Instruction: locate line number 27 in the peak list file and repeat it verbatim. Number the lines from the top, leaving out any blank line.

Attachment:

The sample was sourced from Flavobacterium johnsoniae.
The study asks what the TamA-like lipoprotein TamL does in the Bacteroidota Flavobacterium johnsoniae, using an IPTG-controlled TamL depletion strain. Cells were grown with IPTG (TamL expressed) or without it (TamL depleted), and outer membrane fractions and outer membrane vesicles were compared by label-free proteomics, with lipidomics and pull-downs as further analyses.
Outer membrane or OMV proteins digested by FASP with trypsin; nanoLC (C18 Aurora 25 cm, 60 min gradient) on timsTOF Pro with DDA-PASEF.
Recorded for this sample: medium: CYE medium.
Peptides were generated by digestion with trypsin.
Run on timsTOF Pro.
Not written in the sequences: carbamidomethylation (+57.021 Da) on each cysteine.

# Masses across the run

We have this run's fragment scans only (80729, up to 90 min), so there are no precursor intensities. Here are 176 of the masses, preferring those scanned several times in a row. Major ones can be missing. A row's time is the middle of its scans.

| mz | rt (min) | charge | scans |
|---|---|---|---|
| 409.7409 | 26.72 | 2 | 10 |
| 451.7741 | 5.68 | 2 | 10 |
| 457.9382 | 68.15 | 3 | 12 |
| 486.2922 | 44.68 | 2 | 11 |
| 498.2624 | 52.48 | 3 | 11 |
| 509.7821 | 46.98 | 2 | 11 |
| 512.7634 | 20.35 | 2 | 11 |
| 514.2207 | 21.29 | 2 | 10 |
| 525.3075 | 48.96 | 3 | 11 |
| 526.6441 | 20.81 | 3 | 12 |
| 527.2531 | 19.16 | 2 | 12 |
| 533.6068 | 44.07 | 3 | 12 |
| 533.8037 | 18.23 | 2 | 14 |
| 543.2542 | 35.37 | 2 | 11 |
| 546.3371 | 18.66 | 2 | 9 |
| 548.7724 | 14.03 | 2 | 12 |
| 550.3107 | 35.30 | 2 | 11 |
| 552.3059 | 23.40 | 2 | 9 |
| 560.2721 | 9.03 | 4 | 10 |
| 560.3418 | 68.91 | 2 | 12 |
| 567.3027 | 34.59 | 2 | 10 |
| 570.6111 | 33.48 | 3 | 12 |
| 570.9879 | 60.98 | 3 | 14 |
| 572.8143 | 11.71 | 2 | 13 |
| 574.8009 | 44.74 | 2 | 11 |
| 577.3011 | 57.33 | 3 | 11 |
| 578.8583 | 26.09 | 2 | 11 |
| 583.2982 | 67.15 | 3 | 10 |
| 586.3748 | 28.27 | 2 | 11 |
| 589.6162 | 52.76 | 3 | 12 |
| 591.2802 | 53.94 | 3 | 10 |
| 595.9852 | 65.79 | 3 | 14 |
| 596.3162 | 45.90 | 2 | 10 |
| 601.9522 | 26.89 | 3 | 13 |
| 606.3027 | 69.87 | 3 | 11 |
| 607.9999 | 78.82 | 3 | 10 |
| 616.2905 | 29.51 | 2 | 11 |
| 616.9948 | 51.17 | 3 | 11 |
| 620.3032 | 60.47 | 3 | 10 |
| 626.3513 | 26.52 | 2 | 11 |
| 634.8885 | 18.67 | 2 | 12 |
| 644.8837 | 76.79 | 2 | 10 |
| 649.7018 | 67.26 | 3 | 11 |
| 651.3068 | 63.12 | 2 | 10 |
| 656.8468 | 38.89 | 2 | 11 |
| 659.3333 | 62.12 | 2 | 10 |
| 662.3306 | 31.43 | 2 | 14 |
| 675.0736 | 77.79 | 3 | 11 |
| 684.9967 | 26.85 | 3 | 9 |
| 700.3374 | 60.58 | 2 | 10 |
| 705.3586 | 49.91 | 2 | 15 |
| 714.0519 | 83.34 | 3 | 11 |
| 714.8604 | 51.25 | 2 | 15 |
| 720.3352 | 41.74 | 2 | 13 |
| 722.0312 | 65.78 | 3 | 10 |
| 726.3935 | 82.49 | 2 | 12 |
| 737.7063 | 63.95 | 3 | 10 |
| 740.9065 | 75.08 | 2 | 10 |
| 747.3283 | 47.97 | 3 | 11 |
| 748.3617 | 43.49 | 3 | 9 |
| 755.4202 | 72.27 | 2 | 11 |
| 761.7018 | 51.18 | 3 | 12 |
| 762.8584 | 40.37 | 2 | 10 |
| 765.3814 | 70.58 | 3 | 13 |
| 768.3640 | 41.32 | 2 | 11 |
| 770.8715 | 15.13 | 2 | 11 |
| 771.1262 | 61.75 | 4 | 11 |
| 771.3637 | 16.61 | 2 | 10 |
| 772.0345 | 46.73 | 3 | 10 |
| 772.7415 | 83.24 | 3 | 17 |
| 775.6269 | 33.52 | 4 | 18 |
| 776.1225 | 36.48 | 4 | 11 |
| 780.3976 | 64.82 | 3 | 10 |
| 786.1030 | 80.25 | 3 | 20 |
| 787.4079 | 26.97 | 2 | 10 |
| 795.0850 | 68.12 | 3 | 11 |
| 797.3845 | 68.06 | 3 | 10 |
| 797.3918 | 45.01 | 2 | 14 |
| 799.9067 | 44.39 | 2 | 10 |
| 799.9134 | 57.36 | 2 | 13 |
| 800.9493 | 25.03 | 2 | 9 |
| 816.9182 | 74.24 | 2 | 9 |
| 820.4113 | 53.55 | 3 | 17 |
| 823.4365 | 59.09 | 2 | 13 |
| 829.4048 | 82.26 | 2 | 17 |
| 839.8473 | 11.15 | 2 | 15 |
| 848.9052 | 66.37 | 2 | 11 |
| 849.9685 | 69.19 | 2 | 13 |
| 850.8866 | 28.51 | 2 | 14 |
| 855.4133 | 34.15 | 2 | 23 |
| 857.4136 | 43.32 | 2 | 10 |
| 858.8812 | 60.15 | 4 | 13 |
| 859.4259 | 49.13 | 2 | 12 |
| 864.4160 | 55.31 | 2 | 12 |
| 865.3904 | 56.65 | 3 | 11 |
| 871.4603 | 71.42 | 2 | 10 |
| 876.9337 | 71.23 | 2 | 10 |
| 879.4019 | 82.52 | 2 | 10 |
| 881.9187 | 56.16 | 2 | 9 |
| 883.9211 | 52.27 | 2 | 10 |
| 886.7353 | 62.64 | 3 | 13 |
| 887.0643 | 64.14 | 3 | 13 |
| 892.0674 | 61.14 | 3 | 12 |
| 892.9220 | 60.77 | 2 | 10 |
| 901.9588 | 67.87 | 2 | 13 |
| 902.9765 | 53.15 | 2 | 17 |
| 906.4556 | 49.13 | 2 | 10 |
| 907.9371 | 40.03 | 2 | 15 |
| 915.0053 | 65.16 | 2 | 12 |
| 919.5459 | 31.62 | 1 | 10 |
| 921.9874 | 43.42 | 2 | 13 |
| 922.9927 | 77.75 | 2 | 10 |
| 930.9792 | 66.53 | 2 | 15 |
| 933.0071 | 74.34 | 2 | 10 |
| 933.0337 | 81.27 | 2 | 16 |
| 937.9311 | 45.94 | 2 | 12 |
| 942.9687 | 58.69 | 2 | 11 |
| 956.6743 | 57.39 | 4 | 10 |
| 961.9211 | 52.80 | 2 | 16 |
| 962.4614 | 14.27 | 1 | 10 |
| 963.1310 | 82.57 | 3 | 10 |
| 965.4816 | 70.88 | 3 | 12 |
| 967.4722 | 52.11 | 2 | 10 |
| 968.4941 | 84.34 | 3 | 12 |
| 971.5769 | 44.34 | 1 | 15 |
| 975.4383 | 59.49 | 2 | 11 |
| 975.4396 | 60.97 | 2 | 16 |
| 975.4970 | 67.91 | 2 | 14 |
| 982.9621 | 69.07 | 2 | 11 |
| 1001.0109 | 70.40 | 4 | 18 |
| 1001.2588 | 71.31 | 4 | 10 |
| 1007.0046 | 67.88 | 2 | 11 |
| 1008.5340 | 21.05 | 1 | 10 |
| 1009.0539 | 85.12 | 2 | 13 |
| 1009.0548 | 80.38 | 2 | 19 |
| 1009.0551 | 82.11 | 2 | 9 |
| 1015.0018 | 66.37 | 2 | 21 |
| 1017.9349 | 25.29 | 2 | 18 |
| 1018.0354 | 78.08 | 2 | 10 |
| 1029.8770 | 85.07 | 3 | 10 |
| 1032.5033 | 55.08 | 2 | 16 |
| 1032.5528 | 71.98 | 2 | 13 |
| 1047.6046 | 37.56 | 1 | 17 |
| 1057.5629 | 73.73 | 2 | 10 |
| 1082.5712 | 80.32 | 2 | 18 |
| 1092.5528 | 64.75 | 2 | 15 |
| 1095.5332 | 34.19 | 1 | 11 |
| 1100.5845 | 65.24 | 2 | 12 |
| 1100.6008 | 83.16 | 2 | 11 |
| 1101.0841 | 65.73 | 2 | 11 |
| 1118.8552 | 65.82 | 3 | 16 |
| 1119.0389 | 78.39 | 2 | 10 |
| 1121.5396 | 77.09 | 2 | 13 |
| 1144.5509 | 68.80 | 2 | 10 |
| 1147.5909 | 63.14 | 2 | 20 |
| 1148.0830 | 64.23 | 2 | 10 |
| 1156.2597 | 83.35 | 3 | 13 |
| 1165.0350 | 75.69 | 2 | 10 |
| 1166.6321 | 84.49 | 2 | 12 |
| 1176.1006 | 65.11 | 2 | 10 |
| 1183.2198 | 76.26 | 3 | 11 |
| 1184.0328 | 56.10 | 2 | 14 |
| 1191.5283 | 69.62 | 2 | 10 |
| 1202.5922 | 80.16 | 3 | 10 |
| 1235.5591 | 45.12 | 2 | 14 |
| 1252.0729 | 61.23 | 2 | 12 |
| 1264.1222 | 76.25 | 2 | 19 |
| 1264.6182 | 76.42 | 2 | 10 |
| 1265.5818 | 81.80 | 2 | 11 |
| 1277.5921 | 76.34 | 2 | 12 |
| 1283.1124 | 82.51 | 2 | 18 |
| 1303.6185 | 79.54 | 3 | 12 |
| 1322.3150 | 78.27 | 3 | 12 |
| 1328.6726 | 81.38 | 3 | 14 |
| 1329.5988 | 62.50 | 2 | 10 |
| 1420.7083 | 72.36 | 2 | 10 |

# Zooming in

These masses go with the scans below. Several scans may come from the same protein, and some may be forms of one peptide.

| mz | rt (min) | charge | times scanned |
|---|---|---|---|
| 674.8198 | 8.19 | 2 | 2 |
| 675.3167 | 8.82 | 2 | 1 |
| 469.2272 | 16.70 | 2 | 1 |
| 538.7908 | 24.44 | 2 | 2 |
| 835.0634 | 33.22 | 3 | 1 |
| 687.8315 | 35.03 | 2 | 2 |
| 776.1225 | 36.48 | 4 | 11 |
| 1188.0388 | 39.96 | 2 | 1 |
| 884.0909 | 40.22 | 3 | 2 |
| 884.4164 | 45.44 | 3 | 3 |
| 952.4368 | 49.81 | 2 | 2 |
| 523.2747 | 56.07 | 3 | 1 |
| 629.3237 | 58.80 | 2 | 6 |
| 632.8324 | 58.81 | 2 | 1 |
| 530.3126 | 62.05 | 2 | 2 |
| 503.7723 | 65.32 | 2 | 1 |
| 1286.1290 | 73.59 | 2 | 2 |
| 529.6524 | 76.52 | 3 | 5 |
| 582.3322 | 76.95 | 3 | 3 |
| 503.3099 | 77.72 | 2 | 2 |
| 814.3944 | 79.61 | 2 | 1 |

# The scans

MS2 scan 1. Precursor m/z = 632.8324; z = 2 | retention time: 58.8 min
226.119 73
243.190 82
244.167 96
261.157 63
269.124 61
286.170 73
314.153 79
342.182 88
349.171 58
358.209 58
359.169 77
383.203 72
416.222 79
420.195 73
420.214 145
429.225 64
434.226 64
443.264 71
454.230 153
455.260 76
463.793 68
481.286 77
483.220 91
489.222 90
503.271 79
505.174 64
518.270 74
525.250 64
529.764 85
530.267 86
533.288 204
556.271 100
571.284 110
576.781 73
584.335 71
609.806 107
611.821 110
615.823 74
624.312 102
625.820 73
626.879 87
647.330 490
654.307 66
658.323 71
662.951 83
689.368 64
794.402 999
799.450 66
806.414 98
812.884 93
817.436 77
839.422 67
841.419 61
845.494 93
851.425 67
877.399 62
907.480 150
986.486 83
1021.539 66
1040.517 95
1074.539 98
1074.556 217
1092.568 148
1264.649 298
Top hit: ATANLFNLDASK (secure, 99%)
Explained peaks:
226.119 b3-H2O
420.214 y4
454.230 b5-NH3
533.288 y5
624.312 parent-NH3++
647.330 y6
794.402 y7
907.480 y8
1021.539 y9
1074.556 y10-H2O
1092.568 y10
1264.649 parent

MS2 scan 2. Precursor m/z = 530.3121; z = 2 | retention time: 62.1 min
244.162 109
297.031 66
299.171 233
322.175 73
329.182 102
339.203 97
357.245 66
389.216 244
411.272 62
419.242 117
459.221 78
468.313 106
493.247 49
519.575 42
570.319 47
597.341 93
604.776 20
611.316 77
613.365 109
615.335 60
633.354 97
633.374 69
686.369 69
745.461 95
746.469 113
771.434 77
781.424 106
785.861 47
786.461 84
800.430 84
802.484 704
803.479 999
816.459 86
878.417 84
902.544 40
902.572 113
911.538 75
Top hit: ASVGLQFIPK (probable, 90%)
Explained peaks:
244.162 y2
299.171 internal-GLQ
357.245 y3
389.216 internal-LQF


| 548.7724 | 14.03 | 2 | 12 |